• Costs. How do the costs (including environmental
    costs) and benefits of water reclamation and
    reuse generally compare with other supply
    alternatives?
  • 5. Barriers to implementation. What
    implementation issues limit the applicability of
    water reuse to help meet the nation's water needs
    and what, if appropriate, are means to overcome
    these challenges?
  • Research needs. What research is needed to
    advance the safe, reliable, and cost-effective
    reuse of municipal wastewater where traditional
    sources of water are inadequate? What are
    appropriate roles for governmental and
    non-governmental entities?
  • 15 sponsors, including EPA, NSF, USBR and 9 water
    utilities.

32
Study Process
  • 8 meetings (5 information gathering)
  • Irvine, CA - Dec. 2008
  • San Francisco, CA - Jun. 2009
  • Golden, CO - Jul. 2009
  • Orlando, FL - Oct. 2009
  • Washington, D.C. - Jan. 2010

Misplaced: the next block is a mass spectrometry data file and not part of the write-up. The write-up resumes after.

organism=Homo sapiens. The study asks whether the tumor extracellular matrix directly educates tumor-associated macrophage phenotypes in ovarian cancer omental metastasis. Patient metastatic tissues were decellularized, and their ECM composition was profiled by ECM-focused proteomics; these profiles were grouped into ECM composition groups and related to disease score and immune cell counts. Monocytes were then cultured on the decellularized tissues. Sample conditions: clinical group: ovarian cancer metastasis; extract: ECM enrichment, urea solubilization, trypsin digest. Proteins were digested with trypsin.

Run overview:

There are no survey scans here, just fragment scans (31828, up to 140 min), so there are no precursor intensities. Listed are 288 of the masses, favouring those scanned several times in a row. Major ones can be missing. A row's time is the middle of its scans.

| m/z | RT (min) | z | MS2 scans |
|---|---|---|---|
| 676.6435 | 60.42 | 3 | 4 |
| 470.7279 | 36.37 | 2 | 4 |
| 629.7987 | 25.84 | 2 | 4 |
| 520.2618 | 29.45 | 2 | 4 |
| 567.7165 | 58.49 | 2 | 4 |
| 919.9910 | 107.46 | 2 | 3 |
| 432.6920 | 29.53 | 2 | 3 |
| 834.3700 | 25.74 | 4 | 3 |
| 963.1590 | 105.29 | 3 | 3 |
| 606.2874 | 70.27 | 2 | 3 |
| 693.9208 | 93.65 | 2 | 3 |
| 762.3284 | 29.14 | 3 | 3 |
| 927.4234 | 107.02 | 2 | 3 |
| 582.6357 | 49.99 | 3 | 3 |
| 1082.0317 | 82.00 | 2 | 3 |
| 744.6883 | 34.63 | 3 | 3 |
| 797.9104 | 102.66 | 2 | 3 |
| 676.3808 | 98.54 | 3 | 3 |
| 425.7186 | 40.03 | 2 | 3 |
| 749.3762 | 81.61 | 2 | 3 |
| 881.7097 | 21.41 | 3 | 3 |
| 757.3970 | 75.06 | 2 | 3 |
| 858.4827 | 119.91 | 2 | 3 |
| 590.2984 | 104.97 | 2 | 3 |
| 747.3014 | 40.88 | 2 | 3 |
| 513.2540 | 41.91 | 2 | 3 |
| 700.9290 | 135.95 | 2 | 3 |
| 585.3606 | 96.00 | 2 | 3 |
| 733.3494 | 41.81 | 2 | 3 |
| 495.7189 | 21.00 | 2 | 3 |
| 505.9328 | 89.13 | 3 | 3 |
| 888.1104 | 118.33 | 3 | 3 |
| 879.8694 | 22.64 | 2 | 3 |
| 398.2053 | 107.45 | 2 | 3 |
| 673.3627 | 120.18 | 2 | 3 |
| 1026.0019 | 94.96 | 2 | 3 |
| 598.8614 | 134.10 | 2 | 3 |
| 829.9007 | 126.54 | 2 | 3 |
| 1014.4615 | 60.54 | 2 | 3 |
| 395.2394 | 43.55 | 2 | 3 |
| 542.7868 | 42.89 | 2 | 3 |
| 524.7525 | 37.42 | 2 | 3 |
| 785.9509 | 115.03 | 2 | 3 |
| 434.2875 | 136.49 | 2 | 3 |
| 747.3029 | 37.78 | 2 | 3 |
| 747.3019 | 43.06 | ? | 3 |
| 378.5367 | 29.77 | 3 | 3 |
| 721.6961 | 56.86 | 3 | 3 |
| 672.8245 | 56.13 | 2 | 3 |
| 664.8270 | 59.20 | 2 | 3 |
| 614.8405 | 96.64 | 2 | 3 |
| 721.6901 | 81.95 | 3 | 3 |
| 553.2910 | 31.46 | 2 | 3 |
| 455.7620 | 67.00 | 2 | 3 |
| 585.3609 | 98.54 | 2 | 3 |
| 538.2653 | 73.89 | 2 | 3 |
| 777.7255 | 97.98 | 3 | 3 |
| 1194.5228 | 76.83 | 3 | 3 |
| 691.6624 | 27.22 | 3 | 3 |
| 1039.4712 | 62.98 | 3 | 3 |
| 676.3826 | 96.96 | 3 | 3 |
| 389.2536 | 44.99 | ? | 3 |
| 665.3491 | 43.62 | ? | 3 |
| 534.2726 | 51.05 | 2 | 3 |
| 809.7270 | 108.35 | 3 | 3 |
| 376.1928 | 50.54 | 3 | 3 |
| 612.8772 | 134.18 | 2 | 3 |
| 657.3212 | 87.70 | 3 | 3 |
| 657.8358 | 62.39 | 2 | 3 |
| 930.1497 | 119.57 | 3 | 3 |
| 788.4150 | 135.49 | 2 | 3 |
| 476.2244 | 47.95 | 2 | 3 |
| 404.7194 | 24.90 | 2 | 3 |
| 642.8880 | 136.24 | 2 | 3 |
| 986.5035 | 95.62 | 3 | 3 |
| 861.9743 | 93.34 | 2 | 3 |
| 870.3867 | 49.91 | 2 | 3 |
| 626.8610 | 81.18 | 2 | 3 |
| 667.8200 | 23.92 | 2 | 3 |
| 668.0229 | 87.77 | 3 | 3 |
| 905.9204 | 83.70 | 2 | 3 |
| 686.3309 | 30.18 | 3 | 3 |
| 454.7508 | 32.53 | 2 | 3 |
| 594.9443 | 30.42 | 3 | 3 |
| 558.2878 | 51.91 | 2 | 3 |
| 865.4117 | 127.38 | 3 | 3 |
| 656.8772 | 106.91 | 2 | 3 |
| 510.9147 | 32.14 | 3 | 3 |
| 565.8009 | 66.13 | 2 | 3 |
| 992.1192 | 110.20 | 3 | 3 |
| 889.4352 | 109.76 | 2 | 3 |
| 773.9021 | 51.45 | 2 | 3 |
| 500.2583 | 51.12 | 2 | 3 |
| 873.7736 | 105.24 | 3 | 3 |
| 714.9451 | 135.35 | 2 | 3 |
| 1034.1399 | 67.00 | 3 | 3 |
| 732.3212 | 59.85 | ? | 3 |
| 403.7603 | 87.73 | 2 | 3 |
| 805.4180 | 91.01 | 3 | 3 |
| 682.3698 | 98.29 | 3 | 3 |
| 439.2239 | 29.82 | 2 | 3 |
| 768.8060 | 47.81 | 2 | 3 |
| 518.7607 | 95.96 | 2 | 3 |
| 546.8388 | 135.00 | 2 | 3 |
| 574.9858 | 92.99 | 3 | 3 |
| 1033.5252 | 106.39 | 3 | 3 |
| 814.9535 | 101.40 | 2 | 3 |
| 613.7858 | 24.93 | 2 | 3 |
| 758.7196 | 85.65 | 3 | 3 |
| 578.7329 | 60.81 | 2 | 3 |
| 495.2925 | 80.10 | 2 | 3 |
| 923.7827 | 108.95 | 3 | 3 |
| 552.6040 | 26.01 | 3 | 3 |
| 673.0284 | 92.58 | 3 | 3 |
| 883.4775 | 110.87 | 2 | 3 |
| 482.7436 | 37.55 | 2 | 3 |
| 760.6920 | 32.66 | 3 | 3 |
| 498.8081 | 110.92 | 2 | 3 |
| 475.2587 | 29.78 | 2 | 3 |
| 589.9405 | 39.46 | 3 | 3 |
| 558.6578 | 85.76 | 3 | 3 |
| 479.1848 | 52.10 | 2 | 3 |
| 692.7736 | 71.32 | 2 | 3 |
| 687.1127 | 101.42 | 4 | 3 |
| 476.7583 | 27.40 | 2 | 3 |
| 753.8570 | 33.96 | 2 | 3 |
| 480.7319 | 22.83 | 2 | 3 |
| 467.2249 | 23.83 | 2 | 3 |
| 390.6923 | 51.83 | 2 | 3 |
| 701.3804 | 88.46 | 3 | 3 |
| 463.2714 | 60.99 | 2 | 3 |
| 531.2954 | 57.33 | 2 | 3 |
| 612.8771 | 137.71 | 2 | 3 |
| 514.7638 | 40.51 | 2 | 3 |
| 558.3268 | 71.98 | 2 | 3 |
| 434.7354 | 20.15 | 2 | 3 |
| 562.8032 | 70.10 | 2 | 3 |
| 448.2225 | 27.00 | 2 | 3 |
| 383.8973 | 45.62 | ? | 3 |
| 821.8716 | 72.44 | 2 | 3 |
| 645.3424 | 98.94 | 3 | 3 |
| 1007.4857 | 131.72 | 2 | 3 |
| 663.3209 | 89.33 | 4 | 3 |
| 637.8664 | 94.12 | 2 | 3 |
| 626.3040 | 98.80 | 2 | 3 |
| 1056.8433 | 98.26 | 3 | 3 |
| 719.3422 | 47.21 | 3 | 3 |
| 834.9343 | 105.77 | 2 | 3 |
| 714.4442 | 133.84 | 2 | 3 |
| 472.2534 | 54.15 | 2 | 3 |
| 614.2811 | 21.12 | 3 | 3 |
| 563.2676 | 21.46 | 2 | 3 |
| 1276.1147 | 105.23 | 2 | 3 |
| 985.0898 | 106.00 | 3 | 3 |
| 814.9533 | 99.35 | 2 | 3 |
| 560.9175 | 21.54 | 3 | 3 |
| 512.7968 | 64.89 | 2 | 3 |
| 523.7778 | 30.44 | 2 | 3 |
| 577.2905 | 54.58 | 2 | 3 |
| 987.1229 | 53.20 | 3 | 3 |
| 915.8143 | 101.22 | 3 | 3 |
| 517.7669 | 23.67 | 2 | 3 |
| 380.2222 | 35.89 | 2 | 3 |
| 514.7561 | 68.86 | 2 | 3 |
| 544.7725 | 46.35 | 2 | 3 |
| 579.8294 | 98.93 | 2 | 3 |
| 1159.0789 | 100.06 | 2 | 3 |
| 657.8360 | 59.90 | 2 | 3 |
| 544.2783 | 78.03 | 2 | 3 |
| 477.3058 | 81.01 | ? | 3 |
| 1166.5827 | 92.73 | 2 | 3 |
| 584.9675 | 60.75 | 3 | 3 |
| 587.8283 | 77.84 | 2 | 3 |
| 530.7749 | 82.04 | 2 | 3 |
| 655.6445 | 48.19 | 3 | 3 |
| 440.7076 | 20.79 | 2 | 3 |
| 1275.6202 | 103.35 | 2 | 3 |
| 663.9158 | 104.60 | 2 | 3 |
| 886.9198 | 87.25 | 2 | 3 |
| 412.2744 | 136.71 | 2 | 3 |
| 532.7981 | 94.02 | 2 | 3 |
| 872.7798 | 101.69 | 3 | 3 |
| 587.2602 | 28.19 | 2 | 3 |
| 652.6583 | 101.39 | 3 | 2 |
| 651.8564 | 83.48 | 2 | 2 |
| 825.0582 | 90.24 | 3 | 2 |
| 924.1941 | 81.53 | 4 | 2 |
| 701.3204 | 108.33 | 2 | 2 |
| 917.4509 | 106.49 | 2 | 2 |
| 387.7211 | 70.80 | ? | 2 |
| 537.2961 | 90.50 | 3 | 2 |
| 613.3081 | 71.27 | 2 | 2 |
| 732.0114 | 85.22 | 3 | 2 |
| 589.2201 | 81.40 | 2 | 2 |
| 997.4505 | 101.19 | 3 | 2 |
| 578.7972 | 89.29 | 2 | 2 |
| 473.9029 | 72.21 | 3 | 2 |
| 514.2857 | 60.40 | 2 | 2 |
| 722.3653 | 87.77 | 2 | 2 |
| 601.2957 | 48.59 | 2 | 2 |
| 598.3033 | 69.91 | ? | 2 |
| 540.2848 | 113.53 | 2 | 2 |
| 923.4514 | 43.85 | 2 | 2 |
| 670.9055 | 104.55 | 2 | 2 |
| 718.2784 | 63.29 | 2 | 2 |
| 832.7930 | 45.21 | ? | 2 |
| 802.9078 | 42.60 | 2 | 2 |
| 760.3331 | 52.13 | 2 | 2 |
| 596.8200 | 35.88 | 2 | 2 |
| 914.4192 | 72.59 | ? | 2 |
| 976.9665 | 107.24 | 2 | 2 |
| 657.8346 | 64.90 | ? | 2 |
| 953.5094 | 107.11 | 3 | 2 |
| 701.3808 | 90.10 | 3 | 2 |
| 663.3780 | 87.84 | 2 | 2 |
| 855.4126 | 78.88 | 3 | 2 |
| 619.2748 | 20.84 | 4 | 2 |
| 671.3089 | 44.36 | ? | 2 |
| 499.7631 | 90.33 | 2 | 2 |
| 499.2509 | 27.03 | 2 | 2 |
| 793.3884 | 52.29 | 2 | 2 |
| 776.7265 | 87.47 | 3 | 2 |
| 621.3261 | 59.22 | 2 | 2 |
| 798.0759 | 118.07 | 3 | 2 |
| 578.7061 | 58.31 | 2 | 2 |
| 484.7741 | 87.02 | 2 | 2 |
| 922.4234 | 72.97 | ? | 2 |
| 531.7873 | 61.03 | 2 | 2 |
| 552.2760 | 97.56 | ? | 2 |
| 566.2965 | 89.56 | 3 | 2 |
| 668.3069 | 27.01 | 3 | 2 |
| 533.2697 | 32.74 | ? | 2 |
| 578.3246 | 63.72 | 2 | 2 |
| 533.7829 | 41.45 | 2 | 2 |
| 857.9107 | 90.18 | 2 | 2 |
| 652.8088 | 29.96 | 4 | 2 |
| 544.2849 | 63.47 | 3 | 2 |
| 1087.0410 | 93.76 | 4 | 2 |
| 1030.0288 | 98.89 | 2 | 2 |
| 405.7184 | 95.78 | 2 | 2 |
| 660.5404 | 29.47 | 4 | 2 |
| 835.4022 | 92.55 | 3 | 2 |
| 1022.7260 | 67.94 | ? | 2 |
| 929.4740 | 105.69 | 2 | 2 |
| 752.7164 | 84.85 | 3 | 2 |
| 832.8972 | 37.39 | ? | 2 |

• Woods Hole, MA - Jun. 2010
  • Irvine, CA - Sept. 2010
  • Dallas/Ft. Worth, TX - Jan. 2011
  • Briefings/presentations from many individuals,
    agencies and organizations
  • Included original data analysis and survey of
    utilities for reuse costs
  • Peer-reviewed consensus report

33
Context for Wastewater Reuse
  • New water supplies and improved efficiency needed
    to meet demands of shifting populations and
    changing climate
  • US Population Growth trends
  • One block for each Co. in U.S.
  • Height of Block Population density
  • Color ?Pop between 1970 2030

34
Wastewater Reuse Potential
  • Out of 32 BGD wastewater effluent, 12 BGD
    discharged directly to ocean or estuary in U.S.
    Inland discharges may also be available for
    reuse.
  • Thus, reuse offers significant potential to
    increase total available water resources.

35
Water Reuse in Context
  • Reuse projects are estimated to be lt1 of total
    U.S. water use
  • Nonpotable reuse well established, generally
    accepted.
  • Potable reuse projects represent a fraction of